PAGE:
Director: Alfonso Cuarón
Stars: George Clooney and Sandra Bullock
Released: 8th November 2013 (UK)
There are lots of reasons I fell in love with movies. It has a lot to do with growing up watching Jurassic Park and being mesmerized by the spectacle of dinosaurs being brought back to life. It also has to do with an Introduction to Film class I took Freshman year of high school thinking it would be easy and then realizing that film was something bigger and better than I could have ever imagined. Still there you can’t beat that some movies became a cinematic experience, breaking the fourth wall of the screen and soaking me into a world I had never seen before and actually experiencing it. It has those moments where you forget you are watching a movie and become part of that reality. With this I think about movies like 2001 A Space Odyssey, Jurassic Park, Star Wars, and many more. It becomes awe-inspiring that a film can break through and become something more than moving pictures that they can place us in the middle of these amazing places. Now we have a new kind of experience, one unlike anything I have ever experienced, with a little movie called Gravity.
Gravity follows the space shuttle Explorer and it’s crew as it attempts to update a satellite for medical reasons. Specialist Ryan Stone (Sandra Bullock) is a rookie astronaut in space for her first time but luckily she has Matt Kowalski (George Clooney), a veteran astronaut who wants to break the record for most time in space, to help and assist on the mission. As the repairs and updates commence on the satellite the team gets a report of a Russian satellite being destroyed and the debris heading their way. The team must then rush back onto the shuttle before getting hit by the debris. Soon things turn for the worst and Stone and Kowalski must work together in order to have any chance of survival in the bare, scary, empty space that surrounds them.
Wow. Rarely have I left a movie feeling completely breathless but Gravity did this for me and more. I was shaking and as I am writing this still shaking from the experience. Now I have seen lots of space movies and a lot of good ones at that but Cuarón here has captured the true space experience through not only the visuals but transporting the audience into Stone’s shoes and making us feel what space is like. To put it in perspective, I have been on Epcot’s Mission Space ride multiple times and loved it but Gravity made me feel more like I was in a suit floating around above our Earth more than anything else I have experience. I forgot I was watching a movie multiple times and experienced everything from fear, to intensity, loneliness, and even bliss. I cannot wait until they can release a behind the scenes documentary because you can tell the technology behind this film is astounding and it makes sense why this film has taken so long to make. It was worth all that time and thanks to the dedication and passion from Cuarón we have a new masterpiece that will definitely go down in the books as revolutionary.
Very rarely do I use the word groundbreaking but this certainly fits the profile. I can only hope that filmmakers see this and decide to put the time and technology that this movie has used and utilize it in their own films because this is filmmaking at its finest. Of course the cherry on top of this beautiful and delicious feast is that Cuarón was sitting behind the camera on this piece. Thanks to his long takes, execution of camera movement, and phenomenal visual and special effect this movie stands out unlike anything we have seen. The opening shot itself is a 17 minute uncut one shot that is just breathtaking. The floating camera not only captures the experience of floating in space but is able to capture the sheer beauty of Earth, the sun, and stars that surround us. It is hard to believe that they weren’t actually in space shooting this because everything looks so raw and real.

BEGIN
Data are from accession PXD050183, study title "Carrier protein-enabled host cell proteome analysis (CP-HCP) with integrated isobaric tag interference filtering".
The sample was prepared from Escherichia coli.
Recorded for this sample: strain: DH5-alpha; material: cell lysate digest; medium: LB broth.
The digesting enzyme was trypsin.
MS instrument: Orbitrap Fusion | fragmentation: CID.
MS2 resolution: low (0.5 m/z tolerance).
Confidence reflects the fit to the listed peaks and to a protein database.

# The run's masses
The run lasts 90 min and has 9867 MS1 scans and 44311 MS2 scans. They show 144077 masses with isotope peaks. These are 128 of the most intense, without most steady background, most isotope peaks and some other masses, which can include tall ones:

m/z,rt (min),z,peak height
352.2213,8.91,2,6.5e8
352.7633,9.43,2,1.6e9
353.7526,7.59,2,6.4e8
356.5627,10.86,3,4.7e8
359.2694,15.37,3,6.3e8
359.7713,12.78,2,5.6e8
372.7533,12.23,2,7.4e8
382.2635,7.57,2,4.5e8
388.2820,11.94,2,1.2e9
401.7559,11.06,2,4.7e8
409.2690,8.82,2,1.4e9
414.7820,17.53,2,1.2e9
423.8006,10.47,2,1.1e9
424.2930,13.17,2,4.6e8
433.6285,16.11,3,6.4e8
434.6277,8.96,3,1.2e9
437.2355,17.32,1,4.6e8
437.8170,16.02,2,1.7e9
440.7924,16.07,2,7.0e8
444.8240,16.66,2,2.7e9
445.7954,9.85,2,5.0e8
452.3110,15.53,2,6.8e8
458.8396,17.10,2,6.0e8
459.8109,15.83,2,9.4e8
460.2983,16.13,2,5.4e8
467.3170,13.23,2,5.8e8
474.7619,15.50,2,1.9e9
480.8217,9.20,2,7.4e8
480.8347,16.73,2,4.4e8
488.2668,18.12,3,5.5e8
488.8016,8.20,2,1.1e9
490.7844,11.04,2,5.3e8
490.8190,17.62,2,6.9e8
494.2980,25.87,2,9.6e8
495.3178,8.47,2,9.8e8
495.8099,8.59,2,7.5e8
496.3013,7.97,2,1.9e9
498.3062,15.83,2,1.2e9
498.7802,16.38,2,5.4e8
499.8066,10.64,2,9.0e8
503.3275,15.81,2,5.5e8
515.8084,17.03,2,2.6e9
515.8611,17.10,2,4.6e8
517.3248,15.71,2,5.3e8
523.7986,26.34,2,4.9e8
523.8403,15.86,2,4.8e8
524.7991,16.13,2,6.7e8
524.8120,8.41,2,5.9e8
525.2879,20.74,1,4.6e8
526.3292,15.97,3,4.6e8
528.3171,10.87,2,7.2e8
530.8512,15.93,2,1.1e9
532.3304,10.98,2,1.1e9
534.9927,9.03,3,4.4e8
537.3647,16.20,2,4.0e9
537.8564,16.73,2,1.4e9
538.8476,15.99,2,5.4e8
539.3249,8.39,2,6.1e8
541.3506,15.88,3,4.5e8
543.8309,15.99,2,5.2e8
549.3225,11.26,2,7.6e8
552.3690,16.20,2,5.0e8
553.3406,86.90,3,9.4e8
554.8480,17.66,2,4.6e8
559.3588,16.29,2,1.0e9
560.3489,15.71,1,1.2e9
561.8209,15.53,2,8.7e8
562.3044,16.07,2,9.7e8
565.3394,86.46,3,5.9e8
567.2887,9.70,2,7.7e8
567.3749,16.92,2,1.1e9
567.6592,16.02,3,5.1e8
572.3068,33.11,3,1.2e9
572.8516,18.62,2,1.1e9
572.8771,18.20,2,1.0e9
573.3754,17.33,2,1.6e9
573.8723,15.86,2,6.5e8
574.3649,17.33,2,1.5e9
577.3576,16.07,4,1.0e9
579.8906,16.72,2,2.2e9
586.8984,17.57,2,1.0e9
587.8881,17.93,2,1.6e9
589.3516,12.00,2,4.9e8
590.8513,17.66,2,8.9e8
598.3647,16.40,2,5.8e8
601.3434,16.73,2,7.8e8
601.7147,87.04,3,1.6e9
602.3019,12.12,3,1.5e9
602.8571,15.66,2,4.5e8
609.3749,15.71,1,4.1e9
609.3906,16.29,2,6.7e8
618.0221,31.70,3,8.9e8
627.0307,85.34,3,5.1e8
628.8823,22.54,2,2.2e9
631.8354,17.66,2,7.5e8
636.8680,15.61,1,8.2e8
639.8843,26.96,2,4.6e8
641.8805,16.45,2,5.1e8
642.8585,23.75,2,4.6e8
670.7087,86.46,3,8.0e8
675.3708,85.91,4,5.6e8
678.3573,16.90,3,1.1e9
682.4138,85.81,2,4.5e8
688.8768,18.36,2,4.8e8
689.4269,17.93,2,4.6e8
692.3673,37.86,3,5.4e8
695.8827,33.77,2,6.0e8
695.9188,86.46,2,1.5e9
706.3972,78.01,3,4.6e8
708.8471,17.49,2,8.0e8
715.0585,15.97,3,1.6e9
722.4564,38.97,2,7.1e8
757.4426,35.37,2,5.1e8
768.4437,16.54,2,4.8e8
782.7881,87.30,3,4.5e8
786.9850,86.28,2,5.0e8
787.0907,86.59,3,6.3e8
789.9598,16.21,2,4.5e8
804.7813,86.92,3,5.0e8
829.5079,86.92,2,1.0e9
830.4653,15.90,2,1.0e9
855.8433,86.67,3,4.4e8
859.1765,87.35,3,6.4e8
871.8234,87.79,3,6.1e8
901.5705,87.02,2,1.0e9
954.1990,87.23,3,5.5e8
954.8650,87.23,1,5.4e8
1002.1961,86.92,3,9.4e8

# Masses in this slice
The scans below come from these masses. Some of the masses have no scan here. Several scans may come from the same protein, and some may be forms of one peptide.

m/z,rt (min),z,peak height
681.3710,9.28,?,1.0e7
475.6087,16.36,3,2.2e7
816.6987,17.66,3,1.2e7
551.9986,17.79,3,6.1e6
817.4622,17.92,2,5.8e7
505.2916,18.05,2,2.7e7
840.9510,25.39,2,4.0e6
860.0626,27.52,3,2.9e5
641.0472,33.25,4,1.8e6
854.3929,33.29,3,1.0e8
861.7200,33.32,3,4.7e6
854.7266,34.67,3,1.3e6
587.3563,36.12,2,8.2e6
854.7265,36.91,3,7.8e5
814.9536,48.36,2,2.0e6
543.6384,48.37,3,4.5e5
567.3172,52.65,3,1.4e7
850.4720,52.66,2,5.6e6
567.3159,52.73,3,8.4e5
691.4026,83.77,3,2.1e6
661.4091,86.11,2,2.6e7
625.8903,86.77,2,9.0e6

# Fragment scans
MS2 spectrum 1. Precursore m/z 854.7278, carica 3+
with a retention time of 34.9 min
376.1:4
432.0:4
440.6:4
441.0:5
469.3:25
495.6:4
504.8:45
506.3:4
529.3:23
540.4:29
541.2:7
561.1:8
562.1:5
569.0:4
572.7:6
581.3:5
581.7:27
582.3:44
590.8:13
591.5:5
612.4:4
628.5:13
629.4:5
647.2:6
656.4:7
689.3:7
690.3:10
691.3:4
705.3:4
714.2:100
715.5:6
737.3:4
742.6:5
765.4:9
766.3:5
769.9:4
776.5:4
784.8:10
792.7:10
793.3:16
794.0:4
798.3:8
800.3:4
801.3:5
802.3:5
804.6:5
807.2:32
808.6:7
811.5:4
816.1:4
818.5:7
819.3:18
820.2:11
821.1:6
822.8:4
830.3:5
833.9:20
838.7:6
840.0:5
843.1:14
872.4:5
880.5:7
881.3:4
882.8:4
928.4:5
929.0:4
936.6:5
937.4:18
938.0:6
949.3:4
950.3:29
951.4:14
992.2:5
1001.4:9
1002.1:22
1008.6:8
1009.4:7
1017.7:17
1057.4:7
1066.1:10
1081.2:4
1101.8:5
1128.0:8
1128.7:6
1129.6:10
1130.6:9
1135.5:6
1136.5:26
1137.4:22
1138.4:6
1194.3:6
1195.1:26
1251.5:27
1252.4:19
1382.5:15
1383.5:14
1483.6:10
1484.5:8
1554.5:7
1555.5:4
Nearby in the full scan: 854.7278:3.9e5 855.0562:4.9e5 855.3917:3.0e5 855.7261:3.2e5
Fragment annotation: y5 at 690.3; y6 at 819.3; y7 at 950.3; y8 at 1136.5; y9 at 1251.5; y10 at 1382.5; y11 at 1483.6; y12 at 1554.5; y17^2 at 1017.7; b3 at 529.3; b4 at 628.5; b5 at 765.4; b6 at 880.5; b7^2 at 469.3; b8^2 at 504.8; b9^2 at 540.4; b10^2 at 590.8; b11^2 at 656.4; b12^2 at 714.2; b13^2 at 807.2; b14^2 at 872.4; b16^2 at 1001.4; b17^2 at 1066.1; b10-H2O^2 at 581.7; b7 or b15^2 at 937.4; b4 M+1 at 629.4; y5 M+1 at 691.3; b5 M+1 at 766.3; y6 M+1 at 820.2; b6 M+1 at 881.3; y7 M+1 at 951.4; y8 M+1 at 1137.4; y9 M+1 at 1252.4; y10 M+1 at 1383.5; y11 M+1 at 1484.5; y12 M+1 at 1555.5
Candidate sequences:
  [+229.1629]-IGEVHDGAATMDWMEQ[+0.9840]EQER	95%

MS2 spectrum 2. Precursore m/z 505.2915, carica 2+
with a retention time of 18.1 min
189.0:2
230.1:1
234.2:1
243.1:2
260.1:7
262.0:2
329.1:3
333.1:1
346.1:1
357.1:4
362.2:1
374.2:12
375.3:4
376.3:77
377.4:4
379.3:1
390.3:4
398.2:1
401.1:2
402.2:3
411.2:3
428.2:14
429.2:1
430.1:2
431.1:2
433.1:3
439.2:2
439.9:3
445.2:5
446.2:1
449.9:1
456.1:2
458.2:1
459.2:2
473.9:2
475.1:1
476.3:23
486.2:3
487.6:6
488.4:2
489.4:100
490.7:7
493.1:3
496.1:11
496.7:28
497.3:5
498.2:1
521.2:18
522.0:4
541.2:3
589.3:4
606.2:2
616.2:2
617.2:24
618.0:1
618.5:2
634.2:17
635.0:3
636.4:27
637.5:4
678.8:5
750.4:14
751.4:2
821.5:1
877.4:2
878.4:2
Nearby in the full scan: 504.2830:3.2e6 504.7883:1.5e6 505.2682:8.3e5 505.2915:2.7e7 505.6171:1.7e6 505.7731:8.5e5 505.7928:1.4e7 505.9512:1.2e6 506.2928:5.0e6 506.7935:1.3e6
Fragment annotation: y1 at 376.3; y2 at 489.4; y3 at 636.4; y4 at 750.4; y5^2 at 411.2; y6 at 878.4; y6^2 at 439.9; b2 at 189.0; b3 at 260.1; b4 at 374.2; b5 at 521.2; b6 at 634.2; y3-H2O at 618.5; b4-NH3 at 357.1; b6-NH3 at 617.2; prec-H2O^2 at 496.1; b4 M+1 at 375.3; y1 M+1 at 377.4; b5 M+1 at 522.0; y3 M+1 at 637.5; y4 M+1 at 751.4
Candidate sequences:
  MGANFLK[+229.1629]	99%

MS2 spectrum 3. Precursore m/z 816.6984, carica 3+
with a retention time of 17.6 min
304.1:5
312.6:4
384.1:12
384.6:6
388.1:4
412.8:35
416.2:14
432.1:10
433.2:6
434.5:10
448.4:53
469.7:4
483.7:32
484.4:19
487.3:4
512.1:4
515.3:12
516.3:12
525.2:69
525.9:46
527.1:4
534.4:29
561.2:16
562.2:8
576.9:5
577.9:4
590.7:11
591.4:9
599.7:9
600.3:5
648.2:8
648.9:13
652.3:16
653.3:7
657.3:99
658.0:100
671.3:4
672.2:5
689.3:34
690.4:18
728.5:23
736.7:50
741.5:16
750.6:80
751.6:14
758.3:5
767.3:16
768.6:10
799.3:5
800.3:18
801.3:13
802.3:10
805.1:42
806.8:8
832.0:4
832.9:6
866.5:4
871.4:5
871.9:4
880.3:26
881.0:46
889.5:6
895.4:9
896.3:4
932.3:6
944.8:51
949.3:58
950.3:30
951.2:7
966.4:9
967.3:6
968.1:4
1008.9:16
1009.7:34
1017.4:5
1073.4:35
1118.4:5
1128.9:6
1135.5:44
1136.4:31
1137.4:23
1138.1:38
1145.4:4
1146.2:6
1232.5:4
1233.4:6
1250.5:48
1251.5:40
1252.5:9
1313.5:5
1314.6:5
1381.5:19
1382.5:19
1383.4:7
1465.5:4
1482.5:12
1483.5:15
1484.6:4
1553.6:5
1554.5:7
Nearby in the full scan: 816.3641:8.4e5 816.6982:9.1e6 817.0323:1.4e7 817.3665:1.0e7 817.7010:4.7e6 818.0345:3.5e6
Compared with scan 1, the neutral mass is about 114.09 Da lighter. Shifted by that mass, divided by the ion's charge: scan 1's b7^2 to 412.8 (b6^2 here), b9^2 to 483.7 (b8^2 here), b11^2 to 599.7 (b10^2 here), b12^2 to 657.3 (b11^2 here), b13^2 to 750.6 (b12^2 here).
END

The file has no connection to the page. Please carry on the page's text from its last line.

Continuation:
The performances are solid and thats all they need to be. Clooney plays his typical role of smooth playboy with a witty mouth but does come through as a comforting, leading astronaut who comes in to calm down and save Stone and even the audience.Bullock shines here and it may be my favorite role of her career. While some may argue they lost her at the dog barking scene, I say she captured the true fear of the helplessness of space perfectly. I never once doubted her performance of her character and she brings in the emotions that need to carry throughout the film. That said the performances do not dominate the film and thats a very good things, this is a visual feast and the cast doesn’t try to get in the way of that.
Wow has anyone talked about the score on this film yet? It is incredible and perfect for the film! I was loving every second as it adds another aspect that soaks us into the film The score mixes flawlessly with the visuals to give it a thrilling and horrifying edge that it needed. It goes without saying that this film really shows how helpless it feels out in space and the sense of loneliness is terrifying throughout. There also some nice subtle touches of themes of religion, birth, loss,and the cycle of life throughout that add a nice touch making sure this movie doesn’t disconnect with its audience.
See this in 3D and IMAX it feels almost mandatory. You will do a disservice to yourself and this film to do other wise. I couldn’t even imagine trying to watch this on a normal TV. It is a breathtaking, ground breaking, soul shaking experience that anyone has seen before. It is Caurón in his prime and executing his visual expertise to the extreme. You have to see this movie you just have to. It is already the best movie of 2013 so far without a doubt and it deserves all the praise in the world. MUST SEE! See it!
‘You’ve Got Mail’ is on Netflix and I’ve Never Missed Normal Life More
The 1998 audience could not have predicted that online conversation would be relied upon as one of the few means...